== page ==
By Gopi Rao
Around the world, many people wonder about the purpose of yoga. Yet, the practice of yoga has become more and more widespread in the last two decades. Primarily advanced as a healthy, less strenuous form of exercise, yoga’s popularity is due in large part to the fit and actively healthy life styles of those who practice it.
Because of this, some people are surprised to learn that yoga is not primarily designed as a fitness routine. Traditional forms of yoga are not geared toward aerobic activity and weight loss; in fact, yoga was originally designed to calm people down. Instead of increasing heart rates and jump-starting metabolic conditions, yoga actually slows the body down, and that includes a person’s metabolism.
Many readers might be surprised to learn that the original intention of yoga was to cultivate self-discipline and self-awareness through a physical development of spiritual principles. For example, the breathing techniques and focus on balance that a typical session emphasizes was originally thought of as a way for yogis to connect with their inner consciousness and meditative needs.
If it was initially a meditative practice, yoga worked its way into mainstream exercise routines by marketing itself as a fitness tool offering many advantages that hurried people were seeking in an exercise program – lower stress levels, advanced relaxation techniques, and greater physical flexibility. And it has been true that consistent yogis, through an increased awareness of their bodies and a steadily progressing interest in healthy living, have been able to shed excess pounds while strengthening their limbs and core.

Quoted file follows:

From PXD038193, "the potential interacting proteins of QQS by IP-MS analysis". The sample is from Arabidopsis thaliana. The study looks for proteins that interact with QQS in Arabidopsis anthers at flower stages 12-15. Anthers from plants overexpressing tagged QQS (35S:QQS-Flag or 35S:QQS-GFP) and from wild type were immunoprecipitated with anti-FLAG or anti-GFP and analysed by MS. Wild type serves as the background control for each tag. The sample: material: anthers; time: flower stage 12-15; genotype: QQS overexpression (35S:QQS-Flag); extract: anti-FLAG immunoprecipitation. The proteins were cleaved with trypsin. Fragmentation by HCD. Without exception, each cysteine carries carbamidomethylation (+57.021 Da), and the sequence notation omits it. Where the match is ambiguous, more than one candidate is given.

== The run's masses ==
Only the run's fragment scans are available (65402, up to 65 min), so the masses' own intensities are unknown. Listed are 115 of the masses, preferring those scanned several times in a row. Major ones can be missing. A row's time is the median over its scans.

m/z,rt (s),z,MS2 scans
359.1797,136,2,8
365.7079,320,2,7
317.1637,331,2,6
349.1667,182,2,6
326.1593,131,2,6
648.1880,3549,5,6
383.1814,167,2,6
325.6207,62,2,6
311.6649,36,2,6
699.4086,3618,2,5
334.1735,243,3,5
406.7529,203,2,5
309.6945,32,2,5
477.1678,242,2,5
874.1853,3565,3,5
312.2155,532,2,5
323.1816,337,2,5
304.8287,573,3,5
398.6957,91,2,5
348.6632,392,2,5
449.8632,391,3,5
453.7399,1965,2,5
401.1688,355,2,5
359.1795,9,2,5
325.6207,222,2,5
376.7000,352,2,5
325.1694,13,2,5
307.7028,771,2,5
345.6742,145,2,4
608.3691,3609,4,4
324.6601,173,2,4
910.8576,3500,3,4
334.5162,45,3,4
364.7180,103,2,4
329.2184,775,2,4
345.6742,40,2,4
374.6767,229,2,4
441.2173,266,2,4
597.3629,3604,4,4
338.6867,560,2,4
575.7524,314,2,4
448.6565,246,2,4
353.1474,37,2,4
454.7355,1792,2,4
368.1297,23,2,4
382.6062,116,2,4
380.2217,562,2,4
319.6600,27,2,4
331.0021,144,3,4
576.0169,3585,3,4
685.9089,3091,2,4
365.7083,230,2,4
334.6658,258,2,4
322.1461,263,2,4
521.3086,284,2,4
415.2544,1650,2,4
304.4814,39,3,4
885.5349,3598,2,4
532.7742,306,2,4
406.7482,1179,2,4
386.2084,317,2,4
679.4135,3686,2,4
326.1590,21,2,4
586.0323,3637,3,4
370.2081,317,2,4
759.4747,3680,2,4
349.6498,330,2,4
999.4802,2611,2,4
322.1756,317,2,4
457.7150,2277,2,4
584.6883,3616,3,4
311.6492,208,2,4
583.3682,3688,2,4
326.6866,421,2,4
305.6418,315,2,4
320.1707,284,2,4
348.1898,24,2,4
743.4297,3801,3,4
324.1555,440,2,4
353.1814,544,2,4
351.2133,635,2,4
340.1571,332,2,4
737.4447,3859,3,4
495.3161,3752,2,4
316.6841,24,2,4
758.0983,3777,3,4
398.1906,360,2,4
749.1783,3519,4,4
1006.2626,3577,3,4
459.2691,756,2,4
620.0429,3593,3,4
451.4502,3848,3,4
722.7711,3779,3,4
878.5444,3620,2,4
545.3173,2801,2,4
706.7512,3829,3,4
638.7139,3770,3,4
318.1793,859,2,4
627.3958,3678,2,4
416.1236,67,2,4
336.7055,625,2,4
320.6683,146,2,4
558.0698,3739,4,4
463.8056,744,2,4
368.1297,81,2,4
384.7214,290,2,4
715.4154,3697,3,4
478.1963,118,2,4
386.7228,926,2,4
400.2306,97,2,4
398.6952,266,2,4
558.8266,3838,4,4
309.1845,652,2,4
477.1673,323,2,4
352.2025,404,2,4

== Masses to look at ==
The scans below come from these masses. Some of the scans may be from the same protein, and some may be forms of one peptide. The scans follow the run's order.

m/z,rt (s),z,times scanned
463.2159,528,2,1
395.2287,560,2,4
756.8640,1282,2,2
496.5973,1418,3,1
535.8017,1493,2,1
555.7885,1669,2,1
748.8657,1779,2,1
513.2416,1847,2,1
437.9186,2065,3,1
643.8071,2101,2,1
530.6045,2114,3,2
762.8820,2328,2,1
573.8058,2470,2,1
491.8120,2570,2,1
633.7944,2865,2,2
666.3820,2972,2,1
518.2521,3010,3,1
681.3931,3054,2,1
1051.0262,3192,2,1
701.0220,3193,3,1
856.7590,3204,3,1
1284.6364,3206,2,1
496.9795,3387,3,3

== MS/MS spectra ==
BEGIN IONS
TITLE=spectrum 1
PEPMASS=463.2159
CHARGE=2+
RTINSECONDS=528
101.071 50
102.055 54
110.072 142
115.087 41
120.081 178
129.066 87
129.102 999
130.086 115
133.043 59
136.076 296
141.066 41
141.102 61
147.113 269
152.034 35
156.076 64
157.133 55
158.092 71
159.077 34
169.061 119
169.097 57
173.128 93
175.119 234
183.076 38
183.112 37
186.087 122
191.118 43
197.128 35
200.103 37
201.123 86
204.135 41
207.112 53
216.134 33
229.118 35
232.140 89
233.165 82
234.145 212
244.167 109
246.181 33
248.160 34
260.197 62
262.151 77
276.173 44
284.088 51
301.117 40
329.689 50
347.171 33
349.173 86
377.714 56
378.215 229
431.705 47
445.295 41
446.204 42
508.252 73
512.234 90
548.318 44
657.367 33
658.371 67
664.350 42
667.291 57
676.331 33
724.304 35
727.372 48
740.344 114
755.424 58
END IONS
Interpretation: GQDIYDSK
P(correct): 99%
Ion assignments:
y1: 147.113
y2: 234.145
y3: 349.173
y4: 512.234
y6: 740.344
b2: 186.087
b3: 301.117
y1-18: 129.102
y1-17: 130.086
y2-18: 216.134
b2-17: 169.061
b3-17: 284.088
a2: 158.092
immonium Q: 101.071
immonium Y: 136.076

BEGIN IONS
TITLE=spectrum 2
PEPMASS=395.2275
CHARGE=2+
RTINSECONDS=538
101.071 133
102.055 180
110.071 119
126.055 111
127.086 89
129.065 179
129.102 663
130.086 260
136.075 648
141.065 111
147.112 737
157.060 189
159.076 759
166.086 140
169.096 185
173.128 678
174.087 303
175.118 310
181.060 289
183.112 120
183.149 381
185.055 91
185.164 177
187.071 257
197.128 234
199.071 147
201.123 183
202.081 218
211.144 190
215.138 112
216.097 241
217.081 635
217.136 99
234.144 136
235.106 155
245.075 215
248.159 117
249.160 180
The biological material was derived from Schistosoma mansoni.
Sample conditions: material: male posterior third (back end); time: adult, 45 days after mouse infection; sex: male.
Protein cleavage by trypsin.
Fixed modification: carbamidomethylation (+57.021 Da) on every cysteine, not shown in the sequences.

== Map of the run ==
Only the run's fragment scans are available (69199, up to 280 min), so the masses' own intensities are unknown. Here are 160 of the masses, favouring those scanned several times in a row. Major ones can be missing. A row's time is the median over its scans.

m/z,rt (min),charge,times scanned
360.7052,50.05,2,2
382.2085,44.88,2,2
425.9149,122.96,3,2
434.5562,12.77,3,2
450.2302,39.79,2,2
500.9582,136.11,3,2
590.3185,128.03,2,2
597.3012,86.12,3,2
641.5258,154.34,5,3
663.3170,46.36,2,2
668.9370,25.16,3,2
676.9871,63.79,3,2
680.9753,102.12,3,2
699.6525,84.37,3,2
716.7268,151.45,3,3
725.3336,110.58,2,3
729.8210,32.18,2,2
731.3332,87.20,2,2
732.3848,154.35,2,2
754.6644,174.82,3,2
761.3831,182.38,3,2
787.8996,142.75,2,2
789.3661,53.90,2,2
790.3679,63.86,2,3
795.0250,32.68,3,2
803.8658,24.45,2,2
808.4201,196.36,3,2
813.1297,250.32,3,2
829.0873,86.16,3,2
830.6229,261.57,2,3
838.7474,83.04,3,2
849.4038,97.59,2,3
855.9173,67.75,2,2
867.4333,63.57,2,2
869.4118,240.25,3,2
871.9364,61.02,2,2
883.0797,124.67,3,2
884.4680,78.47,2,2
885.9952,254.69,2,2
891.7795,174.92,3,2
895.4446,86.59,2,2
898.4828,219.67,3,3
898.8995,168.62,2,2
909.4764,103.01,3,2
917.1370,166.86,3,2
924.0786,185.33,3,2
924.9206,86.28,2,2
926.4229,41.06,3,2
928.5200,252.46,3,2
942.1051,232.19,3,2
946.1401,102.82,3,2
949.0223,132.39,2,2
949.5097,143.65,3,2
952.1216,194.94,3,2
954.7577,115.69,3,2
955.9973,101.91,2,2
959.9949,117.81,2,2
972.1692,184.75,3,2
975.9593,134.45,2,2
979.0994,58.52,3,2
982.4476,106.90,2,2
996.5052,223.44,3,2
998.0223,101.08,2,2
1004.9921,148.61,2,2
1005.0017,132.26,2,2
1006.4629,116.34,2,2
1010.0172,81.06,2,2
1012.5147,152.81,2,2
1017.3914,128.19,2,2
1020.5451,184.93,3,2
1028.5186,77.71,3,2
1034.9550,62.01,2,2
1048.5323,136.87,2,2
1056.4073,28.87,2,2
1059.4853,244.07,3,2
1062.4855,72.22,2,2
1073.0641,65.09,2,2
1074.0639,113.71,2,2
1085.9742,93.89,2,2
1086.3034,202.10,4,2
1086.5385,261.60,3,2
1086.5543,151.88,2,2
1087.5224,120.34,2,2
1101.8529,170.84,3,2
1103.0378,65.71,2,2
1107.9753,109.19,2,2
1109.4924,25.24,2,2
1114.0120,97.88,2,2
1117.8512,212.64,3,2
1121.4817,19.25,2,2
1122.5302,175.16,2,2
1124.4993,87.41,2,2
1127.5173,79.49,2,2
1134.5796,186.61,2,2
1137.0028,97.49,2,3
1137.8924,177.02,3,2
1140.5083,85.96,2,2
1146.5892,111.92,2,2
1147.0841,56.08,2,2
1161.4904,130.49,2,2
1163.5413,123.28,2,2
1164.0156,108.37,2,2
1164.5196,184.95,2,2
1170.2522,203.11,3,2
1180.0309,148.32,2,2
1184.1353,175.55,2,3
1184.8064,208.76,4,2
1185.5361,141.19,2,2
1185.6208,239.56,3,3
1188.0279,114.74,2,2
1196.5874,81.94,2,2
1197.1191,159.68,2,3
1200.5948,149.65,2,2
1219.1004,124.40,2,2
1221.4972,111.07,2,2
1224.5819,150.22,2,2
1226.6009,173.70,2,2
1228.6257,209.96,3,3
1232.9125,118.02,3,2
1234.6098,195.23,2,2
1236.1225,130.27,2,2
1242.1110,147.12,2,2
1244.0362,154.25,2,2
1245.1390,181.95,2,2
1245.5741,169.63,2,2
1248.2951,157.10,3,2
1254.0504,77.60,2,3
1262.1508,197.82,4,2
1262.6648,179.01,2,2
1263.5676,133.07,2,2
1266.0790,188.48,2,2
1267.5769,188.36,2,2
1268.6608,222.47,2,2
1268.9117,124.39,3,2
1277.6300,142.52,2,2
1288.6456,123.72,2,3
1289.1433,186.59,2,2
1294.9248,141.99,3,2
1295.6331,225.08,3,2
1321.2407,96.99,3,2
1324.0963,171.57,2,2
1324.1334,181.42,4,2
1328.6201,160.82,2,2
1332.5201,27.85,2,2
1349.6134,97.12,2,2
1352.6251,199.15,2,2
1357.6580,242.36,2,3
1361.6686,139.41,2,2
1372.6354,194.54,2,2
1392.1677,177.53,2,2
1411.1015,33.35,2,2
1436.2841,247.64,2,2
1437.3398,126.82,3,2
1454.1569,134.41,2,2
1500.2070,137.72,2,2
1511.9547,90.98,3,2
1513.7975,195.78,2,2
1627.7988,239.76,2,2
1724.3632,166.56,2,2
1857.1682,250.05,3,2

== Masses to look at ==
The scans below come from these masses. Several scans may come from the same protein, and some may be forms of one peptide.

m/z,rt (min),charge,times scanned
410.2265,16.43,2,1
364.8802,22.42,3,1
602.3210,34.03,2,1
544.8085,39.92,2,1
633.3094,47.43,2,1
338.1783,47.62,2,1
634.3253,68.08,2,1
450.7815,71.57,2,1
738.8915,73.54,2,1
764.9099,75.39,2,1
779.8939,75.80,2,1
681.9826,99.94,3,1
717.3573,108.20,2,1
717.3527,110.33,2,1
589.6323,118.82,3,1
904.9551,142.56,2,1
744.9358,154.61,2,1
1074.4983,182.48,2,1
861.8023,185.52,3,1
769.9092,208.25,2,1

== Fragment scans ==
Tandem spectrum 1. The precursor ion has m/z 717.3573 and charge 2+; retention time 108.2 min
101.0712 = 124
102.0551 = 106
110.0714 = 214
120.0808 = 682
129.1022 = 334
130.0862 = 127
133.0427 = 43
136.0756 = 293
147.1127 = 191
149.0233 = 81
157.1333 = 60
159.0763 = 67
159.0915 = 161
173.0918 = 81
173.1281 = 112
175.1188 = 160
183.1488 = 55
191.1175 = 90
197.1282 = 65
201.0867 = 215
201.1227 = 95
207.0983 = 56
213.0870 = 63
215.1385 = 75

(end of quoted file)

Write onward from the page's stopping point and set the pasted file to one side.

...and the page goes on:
Different yoga traditions like Bikram, a relatively new form of yoga that practices the same series of poses in a heated room, have become more popular as practitioners look for ways to increase the physical difficulty level of the typical session. At the same time, many experienced yogis still maintain that spiritual discipline and self-exploration should be emphasized during yoga poses. These practitioners adhere to a more ancient form of the modern yoga version, which tries to combine physical fitness with techniques for relaxation. Indeed, advocates for including yoga in public and private school curriculum have needed to strip yoga of its religious connotations in favor of advancing its mental and physical benefits.
Even bereft of the spiritual disciplines that yoga was originally meant to develop, yoga’s advantages include better emotional health, mental clarity, and physical fitness, which makes yoga an important part of an individual’s daily or weekly routine.
© Copyright 2012 – Aura Wellness Center – Publications Division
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